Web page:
Titanfall’s Seamless Updates Are Truly Next-Gen
We’ve all heard it. I mean, it was basically the catch phrase being thrown around by every first-party developer at Microsoft last year. “The power of the cloud” has yet to make any real impression on gamers, but just looking at how Respawn was able to handle updates for Titanfall makes me extremely excited for the future.
Titanfall’s Alpha is still raging on, and while those lucky few are certainly noticing the envy the rest of the world has for them, they probably didn’t notice three new updates that changed their game. That’s because players were never confronted with an update screen, on top of their game never actually going down for maintenance. All three updates were done seamlessly behind the curtain, and players were migrated to new versions of the title automatically.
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Respawn programmer Jon Shiring explained that they’re using the Alpha to test this new method of updating, which is able to handle changes on the server side of things without ever making players aware that they’ve changed versions.
“During our small Closed Alpha, we rolled out 3 new server builds and completely moved players from one build to the next without interrupting gameplay. Players never noticed a difference (other than some bugs went away).”
“We will definitely be rolling out new server builds to fix issues that we find. Not every issue can be patched entirely on the server, and so some fixes will require a client patch. But new server builds are definitely something we will be doing.”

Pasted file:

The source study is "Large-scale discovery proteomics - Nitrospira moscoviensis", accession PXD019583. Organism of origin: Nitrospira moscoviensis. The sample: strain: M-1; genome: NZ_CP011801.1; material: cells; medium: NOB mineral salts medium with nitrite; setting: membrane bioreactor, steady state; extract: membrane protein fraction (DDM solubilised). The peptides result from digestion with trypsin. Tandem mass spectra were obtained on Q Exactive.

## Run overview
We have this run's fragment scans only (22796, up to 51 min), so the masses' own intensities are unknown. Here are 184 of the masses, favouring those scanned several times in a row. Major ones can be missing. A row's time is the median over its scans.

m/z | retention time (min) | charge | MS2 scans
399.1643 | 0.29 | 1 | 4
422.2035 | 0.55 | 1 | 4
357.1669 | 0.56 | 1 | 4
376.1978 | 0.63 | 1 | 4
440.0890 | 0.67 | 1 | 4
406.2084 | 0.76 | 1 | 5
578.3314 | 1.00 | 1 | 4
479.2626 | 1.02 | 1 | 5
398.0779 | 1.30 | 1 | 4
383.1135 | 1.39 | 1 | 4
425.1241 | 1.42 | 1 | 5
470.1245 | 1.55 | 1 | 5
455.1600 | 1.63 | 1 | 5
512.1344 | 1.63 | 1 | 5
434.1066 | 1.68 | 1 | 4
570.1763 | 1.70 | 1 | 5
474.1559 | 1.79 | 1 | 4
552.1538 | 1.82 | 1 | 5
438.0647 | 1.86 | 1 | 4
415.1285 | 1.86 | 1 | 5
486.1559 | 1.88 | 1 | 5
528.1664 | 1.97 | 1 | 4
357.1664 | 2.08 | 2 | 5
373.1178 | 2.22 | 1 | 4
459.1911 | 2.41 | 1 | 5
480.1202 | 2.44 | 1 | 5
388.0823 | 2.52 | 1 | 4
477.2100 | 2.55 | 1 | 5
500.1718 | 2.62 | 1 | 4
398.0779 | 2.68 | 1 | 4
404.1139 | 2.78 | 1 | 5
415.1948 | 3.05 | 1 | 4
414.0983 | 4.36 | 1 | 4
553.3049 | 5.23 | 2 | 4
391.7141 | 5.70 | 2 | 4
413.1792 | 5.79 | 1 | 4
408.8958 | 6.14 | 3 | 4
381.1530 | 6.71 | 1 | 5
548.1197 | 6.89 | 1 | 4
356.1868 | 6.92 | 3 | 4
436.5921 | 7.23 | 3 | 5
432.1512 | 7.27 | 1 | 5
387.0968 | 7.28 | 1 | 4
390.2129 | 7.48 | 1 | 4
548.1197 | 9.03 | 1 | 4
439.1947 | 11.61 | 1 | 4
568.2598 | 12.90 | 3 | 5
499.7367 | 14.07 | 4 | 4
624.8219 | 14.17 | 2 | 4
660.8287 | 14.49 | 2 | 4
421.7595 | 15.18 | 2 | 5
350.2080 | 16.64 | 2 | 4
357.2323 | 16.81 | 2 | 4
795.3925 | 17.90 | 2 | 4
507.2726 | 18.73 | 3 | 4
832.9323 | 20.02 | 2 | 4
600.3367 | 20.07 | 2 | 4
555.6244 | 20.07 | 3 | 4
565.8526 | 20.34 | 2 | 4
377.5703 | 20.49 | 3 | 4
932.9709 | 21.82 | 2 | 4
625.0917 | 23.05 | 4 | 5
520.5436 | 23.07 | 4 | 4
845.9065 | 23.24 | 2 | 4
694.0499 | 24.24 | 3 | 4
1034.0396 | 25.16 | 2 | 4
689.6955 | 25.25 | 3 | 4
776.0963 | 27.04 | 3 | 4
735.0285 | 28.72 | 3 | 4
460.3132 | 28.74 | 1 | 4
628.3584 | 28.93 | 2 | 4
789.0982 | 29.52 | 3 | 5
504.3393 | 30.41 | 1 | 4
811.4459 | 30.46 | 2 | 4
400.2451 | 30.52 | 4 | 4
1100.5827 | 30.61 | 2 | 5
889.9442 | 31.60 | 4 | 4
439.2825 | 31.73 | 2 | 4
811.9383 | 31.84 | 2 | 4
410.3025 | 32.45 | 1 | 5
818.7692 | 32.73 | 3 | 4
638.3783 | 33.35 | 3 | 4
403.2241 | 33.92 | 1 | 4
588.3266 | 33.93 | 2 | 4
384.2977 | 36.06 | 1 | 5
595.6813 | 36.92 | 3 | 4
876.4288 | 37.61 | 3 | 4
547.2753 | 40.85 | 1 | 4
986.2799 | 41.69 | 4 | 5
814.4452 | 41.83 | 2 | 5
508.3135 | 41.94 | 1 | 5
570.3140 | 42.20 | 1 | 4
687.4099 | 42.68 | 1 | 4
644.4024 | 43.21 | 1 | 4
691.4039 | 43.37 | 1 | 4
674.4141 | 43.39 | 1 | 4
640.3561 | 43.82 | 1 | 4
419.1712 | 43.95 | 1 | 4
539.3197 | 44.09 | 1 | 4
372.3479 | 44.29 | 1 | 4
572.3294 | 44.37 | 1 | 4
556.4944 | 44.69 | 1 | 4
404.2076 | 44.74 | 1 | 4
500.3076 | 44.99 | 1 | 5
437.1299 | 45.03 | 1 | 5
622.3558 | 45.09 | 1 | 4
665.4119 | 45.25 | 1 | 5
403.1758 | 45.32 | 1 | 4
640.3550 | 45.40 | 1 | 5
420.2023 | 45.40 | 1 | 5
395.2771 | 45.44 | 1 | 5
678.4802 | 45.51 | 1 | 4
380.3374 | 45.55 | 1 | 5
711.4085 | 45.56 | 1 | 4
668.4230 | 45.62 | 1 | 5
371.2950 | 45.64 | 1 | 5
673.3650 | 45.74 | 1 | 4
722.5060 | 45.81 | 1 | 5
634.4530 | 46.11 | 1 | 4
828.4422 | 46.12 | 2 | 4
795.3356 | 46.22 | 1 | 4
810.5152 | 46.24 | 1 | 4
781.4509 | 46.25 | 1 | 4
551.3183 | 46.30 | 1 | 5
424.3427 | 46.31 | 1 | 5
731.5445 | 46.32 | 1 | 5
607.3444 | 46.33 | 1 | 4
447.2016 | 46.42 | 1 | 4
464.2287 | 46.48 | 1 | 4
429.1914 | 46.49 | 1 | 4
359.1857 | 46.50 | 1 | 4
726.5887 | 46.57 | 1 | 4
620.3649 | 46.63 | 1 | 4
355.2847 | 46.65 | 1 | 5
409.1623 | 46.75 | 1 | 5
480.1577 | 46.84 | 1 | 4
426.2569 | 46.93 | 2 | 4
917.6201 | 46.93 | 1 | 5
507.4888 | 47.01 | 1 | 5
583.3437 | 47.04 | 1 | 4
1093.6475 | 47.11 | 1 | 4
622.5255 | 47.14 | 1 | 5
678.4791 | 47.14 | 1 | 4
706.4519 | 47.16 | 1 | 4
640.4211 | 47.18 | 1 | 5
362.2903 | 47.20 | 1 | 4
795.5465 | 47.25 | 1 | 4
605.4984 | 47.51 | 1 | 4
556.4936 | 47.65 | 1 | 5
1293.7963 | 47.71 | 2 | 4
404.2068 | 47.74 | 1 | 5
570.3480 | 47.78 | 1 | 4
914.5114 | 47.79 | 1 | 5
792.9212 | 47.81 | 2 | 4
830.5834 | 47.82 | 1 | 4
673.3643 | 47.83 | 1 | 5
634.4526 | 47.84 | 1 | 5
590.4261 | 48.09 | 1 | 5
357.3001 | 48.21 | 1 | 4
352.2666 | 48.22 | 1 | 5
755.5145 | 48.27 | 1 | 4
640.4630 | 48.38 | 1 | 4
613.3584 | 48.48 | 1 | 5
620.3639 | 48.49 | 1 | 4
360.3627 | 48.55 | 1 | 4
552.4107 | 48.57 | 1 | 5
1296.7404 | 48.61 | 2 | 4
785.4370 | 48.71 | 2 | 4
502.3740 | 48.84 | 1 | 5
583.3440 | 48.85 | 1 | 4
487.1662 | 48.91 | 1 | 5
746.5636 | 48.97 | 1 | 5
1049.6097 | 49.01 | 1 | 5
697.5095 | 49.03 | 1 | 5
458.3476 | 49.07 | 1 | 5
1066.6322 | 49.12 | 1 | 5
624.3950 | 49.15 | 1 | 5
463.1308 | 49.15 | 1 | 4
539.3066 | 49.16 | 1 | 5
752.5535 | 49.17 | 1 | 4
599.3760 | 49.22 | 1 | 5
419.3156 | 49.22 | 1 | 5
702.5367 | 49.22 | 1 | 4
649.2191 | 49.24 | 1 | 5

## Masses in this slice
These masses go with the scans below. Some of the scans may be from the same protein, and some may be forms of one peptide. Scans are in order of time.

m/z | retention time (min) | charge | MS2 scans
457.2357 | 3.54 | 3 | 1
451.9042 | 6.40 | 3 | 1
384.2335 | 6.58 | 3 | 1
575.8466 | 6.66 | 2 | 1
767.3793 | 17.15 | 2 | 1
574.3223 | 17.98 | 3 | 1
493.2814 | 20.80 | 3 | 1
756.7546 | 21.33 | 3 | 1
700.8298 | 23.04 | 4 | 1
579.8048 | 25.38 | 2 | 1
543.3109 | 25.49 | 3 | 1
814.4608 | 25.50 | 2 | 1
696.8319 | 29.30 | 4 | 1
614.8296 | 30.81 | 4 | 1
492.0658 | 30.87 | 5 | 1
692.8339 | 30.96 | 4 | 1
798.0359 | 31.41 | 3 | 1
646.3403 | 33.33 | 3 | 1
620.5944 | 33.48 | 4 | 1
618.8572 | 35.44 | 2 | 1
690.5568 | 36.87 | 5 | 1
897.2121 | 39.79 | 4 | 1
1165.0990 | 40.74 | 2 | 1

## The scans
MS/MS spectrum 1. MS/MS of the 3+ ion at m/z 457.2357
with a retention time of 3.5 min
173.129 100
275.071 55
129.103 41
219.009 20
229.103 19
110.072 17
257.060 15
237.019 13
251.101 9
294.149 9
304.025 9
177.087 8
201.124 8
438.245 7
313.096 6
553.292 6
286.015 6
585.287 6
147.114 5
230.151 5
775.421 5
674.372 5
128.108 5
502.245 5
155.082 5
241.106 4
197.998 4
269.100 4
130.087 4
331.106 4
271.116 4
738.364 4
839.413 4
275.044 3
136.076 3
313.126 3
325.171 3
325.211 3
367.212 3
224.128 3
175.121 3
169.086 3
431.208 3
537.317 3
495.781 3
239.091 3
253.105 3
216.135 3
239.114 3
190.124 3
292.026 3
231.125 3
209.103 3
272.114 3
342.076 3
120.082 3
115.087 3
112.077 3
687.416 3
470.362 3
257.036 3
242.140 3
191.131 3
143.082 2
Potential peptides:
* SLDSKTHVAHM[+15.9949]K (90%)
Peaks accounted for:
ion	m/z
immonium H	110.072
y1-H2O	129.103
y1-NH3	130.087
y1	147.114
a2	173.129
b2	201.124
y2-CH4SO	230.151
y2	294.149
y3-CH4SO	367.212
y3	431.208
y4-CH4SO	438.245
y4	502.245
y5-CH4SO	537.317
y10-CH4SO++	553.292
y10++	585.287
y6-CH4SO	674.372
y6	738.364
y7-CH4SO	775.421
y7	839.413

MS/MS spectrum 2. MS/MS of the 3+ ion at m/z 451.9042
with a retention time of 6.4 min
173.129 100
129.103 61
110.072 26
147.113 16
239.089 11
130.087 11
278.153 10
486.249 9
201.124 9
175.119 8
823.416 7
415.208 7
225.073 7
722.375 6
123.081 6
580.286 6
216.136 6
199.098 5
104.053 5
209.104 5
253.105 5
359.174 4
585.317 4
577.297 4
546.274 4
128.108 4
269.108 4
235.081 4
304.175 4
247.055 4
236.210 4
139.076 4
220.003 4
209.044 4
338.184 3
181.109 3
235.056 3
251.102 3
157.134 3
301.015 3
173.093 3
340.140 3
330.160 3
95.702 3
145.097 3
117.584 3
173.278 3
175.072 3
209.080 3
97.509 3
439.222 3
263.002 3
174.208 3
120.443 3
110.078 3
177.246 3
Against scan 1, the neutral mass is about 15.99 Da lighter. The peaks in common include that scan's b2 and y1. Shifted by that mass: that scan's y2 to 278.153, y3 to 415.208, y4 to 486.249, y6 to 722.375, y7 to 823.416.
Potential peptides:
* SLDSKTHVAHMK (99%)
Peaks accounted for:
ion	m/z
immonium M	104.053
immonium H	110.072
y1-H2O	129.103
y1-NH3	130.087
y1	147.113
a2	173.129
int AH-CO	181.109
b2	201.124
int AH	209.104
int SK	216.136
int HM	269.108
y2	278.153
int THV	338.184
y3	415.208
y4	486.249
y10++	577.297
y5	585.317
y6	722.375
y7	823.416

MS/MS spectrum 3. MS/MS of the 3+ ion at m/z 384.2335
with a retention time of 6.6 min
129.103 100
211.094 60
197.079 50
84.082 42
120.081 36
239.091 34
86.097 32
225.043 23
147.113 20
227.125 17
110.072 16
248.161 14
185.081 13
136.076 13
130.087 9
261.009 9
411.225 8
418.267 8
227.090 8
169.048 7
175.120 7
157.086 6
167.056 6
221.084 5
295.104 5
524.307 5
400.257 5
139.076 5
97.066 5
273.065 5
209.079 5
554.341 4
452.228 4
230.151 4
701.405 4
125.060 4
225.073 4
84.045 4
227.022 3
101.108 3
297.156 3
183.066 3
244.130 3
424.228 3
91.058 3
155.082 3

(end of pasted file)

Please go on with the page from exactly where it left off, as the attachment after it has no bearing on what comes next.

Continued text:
Respawn was one of those developers last year that praised Microsoft’s direction with the Azure Cloud, and it seems like these claims weren’t just hollow praises. Along with some expert coding on their side, Shiring states that none of this would be possible without the use of the cloud.
“Seamless updates are due to the stuff we’ve written,” he explained. “The fact that we can somewhat-easily deploy new builds on Azure is due to the Xbox Live Compute team’s hard work. This is an area that we’ve been working on with them for some time now. We originally told them that no-cert, fast server updates were a requirement for us, and they made that happen.”
This to me sounds like the first bit of real next-gen gaming. How many times have you been kicked from an online match because it’s “server maintenance time”? How many other times how you booted up a title only to be whacked with an update waiting for you?
Sure, this doesn’t solve all of that, but having server changes happen in the background while you’re still playing is a huge leap forward, and something that should become a staple in all other multiplayer titles.